London-based American poet Jane Yeh is the revered author of two collections of verse. The subject matter of her work includes everything from ninjas to robots and television programmes, although it’s her poems based on famous paintings that we were most interested to investigate. Here, she talks about the synergy between painting and poetry, her interest in the depiction of female characters, and how history feeds her imagination.  
In the American secondary school system you get to study a lot of subjects, not just two or three, the way people do for A-levels here. So, among other things, I took art class every year, even though I didn’t want to become an artist or go to art school. We were lucky to have a really dedicated teacher, Mr Silveira, who taught us about art history – that was my first introduction to the Western art canon. It’s funny, now that I think about it, because I started writing poetry at around the same time, but I didn’t write poems about art until many years later.
At uni I was able to study art history some more, especially painting and portraiture. I remember specifically learning about Manet’s Olympia and the scandal that surrounded its debut – the lurid, feverish descriptions of the painting that the critics of the day wrote are quite hilarious.  There are also paintings that I’ve written poems about that I’ve never studied, like the John Singer Sargent one [The Daughters Of Edward D. Boit]. My poems are mostly based on looking at the paintings themselves, not academic study or research.
One of the reasons I’ve become interested in writing about paintings is as an alternative to autobiographical poetry. Most of the poetry that people read and write falls into the category of what’s called lyric poetry (this has nothing to do with the lyrics in songs, it’s just a literary term.) Lyric poetry basically consists of authors writing about their own feelings and thoughts; the subject matter is derived from their experiences and memories. Personally, I’m not really interested in lyric poetry, or in writing about myself, so I’m always looking for something else. I like writing about Old Master paintings, but I also write about ghosts and ninjas and witches and animals.
In poetry there’s a concept called ekphrasis (from the Ancient Greek), which is when a poem is describing another art form.  It could be sculpture, photography, music, even dance, but most often it’s about a painting. I guess, like it or not, my poems are in this tradition. In a way, ekphrasis is an inversion of the idea that painting is superior to poetry, wherein the visual image supposedly represents reality more faithfully and instantaneously than language can (‘A picture is worth a thousand words’). I think the magic of both painting and poetry lie in how they manage to exceed the merely representational, to go beyond whatever they depict at the surface level.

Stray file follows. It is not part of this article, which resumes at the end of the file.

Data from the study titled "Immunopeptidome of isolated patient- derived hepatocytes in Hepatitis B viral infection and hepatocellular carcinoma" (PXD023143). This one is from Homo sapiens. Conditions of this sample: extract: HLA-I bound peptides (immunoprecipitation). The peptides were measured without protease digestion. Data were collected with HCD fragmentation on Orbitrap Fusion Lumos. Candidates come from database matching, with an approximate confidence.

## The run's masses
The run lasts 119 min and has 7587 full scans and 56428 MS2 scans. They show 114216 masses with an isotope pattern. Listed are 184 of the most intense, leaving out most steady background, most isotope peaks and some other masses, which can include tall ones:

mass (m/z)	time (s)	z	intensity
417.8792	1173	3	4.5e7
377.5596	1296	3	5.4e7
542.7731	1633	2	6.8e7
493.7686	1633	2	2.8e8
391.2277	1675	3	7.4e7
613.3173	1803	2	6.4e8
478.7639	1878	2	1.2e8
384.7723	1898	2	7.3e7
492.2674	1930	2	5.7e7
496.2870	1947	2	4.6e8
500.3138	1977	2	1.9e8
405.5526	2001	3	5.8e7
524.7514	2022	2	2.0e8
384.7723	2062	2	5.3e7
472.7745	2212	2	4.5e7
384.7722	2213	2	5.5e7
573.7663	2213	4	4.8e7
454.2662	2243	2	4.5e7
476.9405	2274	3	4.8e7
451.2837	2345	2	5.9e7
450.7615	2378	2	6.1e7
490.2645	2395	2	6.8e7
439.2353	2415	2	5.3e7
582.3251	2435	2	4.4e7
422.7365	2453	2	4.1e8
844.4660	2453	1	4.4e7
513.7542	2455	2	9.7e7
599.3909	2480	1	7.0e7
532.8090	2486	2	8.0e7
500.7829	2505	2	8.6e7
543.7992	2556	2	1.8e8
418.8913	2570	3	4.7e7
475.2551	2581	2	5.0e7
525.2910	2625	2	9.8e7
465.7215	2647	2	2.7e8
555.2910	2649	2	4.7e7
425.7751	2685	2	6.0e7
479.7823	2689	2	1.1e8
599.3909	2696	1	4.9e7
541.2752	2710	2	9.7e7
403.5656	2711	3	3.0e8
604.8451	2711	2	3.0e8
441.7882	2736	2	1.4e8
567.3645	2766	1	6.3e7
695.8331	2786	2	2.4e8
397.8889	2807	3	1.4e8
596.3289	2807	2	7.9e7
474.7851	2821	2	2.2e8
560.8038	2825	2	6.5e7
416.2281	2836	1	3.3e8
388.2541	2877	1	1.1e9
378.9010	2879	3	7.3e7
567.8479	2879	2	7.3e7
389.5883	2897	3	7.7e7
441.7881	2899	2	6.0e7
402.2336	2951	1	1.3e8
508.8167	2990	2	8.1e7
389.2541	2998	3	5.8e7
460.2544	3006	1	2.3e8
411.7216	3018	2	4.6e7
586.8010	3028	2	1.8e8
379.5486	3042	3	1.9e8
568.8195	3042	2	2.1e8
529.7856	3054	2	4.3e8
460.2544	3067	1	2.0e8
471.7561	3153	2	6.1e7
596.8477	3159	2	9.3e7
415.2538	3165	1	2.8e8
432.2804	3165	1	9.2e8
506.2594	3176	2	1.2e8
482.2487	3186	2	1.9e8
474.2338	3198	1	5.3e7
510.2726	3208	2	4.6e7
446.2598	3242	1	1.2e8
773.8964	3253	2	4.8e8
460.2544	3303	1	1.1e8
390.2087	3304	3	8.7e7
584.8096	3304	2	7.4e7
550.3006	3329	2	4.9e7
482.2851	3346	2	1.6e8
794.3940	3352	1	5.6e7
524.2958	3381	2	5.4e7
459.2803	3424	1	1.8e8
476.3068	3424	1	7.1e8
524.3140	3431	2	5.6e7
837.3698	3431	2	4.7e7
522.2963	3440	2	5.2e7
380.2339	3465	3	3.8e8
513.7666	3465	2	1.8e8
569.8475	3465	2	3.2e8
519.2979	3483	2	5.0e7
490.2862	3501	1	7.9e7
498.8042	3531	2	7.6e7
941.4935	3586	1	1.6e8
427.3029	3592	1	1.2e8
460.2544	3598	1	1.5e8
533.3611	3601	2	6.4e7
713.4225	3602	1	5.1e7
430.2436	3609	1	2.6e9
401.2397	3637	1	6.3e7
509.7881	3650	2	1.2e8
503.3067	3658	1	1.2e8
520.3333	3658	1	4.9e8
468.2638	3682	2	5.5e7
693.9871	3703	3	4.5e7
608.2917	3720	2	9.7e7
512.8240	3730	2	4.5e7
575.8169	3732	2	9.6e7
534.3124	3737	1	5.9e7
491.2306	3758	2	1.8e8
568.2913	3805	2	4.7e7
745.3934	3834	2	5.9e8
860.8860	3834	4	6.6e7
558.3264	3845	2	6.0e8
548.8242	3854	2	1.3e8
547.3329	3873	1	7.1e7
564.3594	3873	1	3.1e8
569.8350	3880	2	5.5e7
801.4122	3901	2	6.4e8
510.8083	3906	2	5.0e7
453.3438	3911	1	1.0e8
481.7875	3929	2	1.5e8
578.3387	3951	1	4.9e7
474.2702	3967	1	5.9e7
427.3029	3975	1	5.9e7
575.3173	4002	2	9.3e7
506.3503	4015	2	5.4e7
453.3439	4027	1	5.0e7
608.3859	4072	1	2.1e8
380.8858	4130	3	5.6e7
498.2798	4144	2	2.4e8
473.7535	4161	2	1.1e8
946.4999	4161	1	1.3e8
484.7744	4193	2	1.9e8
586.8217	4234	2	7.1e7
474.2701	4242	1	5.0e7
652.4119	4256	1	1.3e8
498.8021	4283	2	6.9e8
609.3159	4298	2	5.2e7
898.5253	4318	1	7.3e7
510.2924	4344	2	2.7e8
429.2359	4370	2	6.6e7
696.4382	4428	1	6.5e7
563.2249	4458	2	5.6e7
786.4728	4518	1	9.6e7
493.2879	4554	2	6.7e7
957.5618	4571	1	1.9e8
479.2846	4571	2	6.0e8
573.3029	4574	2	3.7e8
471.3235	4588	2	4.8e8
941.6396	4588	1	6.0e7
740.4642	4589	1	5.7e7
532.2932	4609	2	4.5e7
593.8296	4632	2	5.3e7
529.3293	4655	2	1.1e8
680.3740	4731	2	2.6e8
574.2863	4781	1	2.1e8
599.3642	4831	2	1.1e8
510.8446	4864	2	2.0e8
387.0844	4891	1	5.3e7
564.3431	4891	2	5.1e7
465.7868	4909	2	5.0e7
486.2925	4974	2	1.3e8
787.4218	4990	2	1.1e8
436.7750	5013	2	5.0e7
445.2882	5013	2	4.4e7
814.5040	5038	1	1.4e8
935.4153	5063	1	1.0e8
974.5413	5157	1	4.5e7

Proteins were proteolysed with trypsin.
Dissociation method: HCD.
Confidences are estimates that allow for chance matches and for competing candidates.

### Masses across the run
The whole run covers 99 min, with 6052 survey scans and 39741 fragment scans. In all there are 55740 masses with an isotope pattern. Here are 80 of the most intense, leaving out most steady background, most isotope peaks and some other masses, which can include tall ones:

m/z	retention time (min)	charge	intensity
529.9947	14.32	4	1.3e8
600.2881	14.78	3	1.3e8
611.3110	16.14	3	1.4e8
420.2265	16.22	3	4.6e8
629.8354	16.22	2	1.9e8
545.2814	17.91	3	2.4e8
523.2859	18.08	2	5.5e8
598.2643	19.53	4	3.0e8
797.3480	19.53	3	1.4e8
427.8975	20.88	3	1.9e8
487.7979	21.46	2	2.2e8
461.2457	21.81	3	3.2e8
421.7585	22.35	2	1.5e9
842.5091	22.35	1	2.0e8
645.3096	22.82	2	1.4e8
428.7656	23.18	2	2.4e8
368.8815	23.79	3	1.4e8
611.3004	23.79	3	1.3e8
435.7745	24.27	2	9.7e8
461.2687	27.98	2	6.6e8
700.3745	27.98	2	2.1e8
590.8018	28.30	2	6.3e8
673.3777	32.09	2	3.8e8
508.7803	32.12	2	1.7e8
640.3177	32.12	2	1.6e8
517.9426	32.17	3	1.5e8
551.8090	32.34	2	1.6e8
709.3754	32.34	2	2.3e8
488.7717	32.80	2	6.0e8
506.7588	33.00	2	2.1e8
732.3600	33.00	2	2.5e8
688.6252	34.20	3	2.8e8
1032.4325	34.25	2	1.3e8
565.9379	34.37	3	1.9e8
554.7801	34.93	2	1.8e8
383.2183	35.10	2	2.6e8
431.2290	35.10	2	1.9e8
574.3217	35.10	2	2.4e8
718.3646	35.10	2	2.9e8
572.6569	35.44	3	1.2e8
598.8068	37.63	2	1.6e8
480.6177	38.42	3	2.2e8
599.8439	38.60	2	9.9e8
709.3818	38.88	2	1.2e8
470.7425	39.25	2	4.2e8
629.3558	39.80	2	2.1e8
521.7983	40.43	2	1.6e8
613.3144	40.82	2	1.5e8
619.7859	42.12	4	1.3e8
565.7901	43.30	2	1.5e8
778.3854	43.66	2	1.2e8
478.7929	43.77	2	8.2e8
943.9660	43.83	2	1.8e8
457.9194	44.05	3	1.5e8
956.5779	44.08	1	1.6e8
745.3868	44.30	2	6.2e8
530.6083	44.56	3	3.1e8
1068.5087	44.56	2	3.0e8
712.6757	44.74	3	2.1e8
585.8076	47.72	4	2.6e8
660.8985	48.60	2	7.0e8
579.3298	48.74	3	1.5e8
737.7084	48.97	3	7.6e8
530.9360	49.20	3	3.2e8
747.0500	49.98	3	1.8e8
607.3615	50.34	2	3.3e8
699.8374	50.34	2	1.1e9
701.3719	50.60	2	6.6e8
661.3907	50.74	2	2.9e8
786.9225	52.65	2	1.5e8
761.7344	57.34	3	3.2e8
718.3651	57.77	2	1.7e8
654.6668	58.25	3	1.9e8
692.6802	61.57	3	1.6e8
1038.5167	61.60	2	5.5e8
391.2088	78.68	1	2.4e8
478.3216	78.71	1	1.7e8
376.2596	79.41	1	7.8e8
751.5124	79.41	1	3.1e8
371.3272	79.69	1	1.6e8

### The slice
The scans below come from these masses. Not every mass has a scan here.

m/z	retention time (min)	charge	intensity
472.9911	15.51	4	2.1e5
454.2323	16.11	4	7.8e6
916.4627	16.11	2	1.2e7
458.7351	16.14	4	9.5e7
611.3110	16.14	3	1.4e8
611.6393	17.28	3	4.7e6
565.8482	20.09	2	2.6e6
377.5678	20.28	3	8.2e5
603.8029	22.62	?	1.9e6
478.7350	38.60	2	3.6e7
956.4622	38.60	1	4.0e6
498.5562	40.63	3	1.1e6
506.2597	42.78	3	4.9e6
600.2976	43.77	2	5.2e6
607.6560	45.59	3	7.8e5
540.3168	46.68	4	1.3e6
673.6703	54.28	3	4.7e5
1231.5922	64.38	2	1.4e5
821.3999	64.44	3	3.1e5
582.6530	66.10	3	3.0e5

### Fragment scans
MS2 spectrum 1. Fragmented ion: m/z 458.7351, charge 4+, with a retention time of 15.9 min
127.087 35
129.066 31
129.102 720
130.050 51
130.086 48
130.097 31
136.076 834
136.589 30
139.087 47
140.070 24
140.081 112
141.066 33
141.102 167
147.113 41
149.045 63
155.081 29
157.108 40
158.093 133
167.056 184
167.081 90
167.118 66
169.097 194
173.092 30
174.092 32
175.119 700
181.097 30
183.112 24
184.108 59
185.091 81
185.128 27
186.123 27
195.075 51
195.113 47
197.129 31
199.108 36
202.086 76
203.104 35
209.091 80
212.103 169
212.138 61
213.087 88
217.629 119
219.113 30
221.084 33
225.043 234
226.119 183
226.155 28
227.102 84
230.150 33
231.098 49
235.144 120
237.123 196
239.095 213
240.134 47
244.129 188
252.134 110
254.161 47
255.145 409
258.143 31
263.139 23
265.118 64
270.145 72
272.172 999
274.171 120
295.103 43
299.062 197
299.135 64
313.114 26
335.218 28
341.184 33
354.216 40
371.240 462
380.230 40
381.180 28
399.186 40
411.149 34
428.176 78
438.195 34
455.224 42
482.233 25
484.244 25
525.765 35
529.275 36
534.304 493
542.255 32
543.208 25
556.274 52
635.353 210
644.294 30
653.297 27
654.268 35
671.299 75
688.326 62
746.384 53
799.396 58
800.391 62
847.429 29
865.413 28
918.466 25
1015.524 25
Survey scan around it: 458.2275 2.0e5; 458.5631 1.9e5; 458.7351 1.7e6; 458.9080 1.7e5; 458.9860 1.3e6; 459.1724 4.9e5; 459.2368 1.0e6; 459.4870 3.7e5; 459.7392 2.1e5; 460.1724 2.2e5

In painting I’ve always been obsessed with brushstrokes, the way that what looks like abstract patches of colour up close becomes a totally convincing image of, say, highlights on a satin gown, when you step back from the canvas. In poetry, I’ve become more and more interested in depicting – or maybe suggesting – things without exactly saying them in words, or even in images. It’s kind of like what I’ve described about brushstrokes in a figurative painting, but using sentences and sentence fragments, in a weird way.
As soon as you have more than one person (or even a person and an animal) in a picture, you have a story. It could be about their relationship with each other or about their shared life. I’m also drawn to the theatricality and artificiality of the group portrait. It’s not a casual snapshot (although those are interesting too); it always looks like the cast of a play onstage, frozen in the proscenium frame.
The Sargent portrait, The Daughters Of Edward D. Boit, has haunted me for a long time; it’s his masterpiece. There’s something strangely compelling about a group of three or more sisters – it’s partly why people are so fascinated by the Mitfords, or before them the Wyndham sisters, whom Sargent painted. In the case of The Daughters of Edward D. Boit, we see four sisters, arranged separately around the pictorial space in an unnatural way, not grouped together in the middle like in a normal portrait. (Also contributing to the mysterious air are two enormous porcelain vases in the background, which are as tall as the girls standing next to them.) The fact that they’re all girls, not yet adult women, is what makes the picture especially striking; they look so serious and self-possessed, but at the same time they’re not yet fully formed as individuals – there are so many undetermined possibilities. I wasn’t thinking about these things consciously when I wrote the poem, however; I deliberately didn’t do any research on the painting until after I’d written it. Oddly enough, the girl in the poem who I say will remain unmarried, in reality never did marry; in fact, none of the sisters ever married.